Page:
Bechhofer didn’t question the name change until years later when she was taking her O levels at school, and was taken aside by the teacher to be told that she had to complete the exam in the name of Susi Bechhofer, and not Grace Legge. It was, she thinks today, a legal requirement, but it came as a huge shock to her, and some of the memories of Germany began to come back.
They were not memories she could share with her twin, because Lotte had become seriously ill. She had developed a brain tumour and eventually died, aged 35, in 1971. Much of the book is an attempt to rehabilitate Lotte and honour her memory, as well as that of Rosa.
“Survival”, declares Bechhofer, “is the name of the game.” Throughout her life she has employed a “coping mechanism” to deal with whatever was thrown at her. Lotte’s illness meant a focus on Susi by the fearsome-sounding Fred Legge, whose sexual abuse of his foster-daughter does not find a place in this book. She does, however, refer frequently to his desperate need to control her, from choosing a job for her to trying hard to prevent her from marrying Alan Stocken, whom she met while in her chosen career of nursing.
“This is how I learned to survive, taking everything in my stride,” she says. Today that includes dealing with her husband’s severe dementia; and when she discovered her large, Orthodox Jewish family in New York, dealing with the dismay of her son. “I remember when he was 21, hearing him say in our kitchen, ‘I don’t want to know if my grandmother perished in a camp.’”
Frederick, her son, is a composer and church organ scholar, and has now become reconciled to his mother’s background, even writing a musical lament for Rosa.
But the “bullet” which precipitated all this convulsion in Susi’s life was a radio programme on BBC Women’s Hour, an interview with Bertha Leverton who was hoping to arrange a 50th anniversary reunion of the Kinder.
The two women made contact and Leverton then went to Israel, where she made another plea on Kol Israel radio for former Kinder to come to the reunion.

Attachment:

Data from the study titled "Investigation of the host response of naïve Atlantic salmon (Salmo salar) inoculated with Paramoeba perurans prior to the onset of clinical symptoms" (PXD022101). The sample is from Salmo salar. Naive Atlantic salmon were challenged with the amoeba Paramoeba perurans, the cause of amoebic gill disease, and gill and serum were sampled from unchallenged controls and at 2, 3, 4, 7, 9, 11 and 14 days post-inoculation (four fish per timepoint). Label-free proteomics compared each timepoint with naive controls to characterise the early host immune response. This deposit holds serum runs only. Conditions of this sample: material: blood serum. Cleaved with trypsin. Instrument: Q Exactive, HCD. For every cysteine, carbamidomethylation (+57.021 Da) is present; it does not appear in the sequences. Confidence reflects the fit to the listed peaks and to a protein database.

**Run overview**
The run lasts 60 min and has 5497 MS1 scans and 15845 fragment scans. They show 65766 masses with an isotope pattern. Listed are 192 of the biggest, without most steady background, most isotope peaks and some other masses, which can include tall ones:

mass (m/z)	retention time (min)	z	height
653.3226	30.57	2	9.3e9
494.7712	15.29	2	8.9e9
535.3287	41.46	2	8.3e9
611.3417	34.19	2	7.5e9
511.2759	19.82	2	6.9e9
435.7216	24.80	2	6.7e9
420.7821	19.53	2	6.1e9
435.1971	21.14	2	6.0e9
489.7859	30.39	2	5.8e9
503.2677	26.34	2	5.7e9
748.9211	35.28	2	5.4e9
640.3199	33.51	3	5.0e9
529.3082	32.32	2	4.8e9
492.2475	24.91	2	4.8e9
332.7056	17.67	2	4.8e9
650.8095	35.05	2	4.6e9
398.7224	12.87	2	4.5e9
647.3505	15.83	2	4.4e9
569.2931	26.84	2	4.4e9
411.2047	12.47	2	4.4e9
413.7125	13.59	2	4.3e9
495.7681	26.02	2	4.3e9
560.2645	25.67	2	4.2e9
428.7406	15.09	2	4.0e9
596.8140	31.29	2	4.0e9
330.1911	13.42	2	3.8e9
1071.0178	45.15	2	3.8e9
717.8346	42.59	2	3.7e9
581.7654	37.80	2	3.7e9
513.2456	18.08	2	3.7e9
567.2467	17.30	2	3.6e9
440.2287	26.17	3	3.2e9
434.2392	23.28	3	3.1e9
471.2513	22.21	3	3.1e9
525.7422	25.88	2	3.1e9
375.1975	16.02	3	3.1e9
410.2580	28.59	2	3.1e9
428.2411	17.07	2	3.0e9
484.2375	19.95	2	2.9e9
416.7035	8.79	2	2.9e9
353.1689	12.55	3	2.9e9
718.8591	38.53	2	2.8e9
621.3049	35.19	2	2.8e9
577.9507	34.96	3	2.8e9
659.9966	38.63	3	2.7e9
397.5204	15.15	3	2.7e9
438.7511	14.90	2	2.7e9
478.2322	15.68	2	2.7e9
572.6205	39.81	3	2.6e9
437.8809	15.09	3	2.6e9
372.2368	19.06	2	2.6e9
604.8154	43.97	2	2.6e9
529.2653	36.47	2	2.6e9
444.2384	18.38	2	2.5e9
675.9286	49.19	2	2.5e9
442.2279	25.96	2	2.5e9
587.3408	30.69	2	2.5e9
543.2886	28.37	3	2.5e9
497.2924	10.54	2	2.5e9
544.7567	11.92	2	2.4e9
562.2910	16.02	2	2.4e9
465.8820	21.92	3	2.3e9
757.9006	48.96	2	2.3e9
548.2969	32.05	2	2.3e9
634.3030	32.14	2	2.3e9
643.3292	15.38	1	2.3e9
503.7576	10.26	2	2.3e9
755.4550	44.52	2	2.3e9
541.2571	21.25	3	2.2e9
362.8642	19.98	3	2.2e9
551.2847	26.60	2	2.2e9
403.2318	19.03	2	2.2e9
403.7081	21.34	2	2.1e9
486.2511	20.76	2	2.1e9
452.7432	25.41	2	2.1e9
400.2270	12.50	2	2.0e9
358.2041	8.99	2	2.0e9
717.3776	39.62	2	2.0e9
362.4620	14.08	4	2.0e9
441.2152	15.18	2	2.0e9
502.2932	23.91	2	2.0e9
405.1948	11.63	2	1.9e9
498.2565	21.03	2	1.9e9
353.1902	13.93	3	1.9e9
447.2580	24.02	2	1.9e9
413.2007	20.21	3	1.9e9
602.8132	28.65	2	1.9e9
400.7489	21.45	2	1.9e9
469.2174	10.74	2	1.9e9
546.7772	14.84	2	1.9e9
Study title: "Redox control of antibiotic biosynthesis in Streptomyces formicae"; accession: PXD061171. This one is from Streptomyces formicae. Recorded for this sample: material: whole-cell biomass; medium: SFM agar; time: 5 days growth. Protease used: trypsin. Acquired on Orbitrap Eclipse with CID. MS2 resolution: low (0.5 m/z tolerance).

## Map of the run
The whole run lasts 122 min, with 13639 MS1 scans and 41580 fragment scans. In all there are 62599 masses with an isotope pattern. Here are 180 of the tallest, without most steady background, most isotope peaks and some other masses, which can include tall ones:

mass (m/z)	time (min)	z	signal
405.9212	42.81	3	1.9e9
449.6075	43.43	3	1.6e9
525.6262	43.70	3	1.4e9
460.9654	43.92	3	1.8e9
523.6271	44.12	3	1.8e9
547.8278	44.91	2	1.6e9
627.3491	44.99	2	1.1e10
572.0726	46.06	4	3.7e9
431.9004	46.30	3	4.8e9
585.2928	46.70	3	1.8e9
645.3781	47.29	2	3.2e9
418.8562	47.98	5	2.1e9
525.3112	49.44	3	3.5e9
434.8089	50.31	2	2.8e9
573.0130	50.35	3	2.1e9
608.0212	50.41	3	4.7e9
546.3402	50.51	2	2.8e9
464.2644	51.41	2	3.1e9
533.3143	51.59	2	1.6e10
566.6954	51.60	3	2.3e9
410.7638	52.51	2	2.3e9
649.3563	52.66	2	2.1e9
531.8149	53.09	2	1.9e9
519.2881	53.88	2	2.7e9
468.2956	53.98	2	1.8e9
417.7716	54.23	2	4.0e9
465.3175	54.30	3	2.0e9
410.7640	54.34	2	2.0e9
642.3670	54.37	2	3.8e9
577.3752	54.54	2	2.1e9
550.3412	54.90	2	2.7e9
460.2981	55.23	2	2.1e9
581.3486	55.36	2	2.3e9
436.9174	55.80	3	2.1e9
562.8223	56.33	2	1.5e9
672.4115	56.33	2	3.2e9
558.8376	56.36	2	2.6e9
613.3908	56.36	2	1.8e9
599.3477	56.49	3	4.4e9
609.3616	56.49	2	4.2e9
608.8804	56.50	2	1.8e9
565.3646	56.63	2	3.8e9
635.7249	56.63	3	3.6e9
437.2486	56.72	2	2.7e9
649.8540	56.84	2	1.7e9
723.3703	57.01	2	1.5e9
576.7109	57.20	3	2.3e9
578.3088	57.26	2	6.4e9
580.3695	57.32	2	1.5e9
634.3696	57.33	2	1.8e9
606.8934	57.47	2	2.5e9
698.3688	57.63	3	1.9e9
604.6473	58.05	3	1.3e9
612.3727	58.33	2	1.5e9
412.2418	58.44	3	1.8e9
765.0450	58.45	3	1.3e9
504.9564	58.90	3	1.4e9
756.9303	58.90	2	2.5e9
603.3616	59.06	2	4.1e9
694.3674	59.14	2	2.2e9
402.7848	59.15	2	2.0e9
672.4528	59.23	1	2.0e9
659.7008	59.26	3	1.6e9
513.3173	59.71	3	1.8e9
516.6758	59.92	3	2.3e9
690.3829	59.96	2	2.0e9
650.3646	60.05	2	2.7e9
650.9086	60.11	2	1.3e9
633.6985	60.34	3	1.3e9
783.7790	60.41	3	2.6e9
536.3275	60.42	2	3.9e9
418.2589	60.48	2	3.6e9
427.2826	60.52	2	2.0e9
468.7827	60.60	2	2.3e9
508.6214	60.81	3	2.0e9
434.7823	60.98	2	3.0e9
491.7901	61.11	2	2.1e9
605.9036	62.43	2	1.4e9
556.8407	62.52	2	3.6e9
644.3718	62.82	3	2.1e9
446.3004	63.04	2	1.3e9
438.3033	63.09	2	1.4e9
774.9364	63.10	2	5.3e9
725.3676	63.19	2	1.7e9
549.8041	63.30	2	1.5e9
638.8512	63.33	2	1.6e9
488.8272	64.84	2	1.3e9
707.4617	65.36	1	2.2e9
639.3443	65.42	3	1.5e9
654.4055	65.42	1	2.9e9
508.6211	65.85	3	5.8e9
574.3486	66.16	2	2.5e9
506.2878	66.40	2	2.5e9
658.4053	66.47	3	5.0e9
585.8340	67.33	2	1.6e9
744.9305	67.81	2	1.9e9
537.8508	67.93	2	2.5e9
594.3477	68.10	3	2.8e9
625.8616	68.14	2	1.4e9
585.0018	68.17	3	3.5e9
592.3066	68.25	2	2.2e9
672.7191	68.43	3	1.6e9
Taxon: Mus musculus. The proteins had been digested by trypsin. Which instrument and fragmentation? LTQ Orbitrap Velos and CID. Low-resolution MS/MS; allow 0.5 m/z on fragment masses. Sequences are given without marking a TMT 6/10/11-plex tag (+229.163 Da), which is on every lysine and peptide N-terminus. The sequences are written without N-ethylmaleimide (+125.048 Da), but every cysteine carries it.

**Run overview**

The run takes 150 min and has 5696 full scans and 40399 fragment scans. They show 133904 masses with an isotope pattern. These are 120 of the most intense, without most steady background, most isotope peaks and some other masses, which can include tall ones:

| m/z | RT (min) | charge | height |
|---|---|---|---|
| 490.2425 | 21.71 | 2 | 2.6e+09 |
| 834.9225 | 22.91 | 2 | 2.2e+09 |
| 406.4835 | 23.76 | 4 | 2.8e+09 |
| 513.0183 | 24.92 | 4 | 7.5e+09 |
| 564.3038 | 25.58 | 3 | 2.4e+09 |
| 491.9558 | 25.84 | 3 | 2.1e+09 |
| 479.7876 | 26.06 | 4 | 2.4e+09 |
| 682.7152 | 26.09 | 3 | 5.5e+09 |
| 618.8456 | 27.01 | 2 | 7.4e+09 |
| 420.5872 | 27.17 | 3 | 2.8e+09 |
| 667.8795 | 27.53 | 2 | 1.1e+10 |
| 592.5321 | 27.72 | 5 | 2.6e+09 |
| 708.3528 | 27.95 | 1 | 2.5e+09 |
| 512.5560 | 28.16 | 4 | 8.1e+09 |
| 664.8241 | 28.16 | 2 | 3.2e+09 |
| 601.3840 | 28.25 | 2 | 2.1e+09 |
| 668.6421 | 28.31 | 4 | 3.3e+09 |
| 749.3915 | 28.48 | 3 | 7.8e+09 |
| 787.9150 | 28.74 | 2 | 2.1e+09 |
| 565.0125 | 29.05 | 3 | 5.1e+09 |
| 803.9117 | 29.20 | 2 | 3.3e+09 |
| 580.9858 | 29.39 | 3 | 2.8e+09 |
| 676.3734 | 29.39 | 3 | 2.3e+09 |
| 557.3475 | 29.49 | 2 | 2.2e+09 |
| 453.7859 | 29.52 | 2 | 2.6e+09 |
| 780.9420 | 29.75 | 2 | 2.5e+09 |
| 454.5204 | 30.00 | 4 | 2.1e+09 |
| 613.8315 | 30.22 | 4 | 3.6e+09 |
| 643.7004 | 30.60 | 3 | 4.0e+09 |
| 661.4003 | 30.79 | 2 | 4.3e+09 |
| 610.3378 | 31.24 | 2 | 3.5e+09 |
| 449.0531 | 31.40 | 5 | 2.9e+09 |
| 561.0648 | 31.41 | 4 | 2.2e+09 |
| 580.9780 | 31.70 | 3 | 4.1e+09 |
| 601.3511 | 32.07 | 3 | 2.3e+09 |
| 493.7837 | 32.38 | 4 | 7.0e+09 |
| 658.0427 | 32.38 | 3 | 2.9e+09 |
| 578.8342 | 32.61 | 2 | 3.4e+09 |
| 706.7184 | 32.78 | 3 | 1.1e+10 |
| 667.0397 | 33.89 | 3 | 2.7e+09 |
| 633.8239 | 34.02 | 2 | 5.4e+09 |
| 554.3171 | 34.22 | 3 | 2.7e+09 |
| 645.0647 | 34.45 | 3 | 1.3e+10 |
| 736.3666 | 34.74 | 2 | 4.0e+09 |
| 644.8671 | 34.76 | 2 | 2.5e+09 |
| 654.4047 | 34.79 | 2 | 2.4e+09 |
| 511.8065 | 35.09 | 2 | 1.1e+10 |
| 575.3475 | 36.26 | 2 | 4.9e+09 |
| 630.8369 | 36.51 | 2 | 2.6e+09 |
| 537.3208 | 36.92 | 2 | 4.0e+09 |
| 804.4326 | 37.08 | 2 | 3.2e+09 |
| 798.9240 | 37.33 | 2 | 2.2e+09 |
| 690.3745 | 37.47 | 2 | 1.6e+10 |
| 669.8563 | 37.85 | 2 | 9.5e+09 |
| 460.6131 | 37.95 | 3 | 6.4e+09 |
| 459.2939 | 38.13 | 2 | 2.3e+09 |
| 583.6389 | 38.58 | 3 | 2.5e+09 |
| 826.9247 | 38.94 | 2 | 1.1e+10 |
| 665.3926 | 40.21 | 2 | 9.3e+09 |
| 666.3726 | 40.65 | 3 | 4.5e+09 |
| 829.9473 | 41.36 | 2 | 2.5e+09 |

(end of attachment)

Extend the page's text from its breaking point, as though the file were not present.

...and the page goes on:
On October 17 1988, Jerry Bechhofer, alerted by the Kol Israel programme, wrote to Susi from New York. In a few short sentences he explained what had happened to Rosa: “Your mother, if she was that, was the next-to-youngest sister of 13 siblings. Two brothers died young. Seven sisters, including your mother, perished in the Holocaust, one sister survived and died here approximately 15 years ago. My father and his remaining two brothers died here, the last — Isaac — approximately 12 years ago.”
Jerry was her first cousin, and in Rosa Bechhofer writes of the mixed pain and pleasure of meeting her Jewish family in New York in 1989. They were warm and welcoming —“My, did they talk!” she writes — but even though she was happy to find her relations, despite their urging she could not re-embrace her Jewish identity. “It was too late”, she says, but she did find comfort in her local church.
On a visit in 2004 her cousin Senta handed her a package of letters that had lain, untouched, in a Manhattan kitchen drawer for more than 70 years. They were from Rosa to the Bechhofer family, pleading for an affidavit that would allow her to leave Nazi Germany.
The letters were never answered and Rosa died in Auschwitz in 1943. It was a painful discovery. “You know, Rosa,” muses Susi, “we must have been a blot on their landscape because my father was German and you had your twins and were not married…The contents of these letters have been a family secret for all these years.”
Not many people could forgive such a passive betrayal. But Bechhofer, who retrained as a psychologist, is accepting. “I wrote the book to reclaim Rosa, to pay tribute to her, the Bechhofer family and my Jewish heritage,” she says.
In that aim, she has certainly succeeded.
Rosa is published by Christians Aware (£9.00)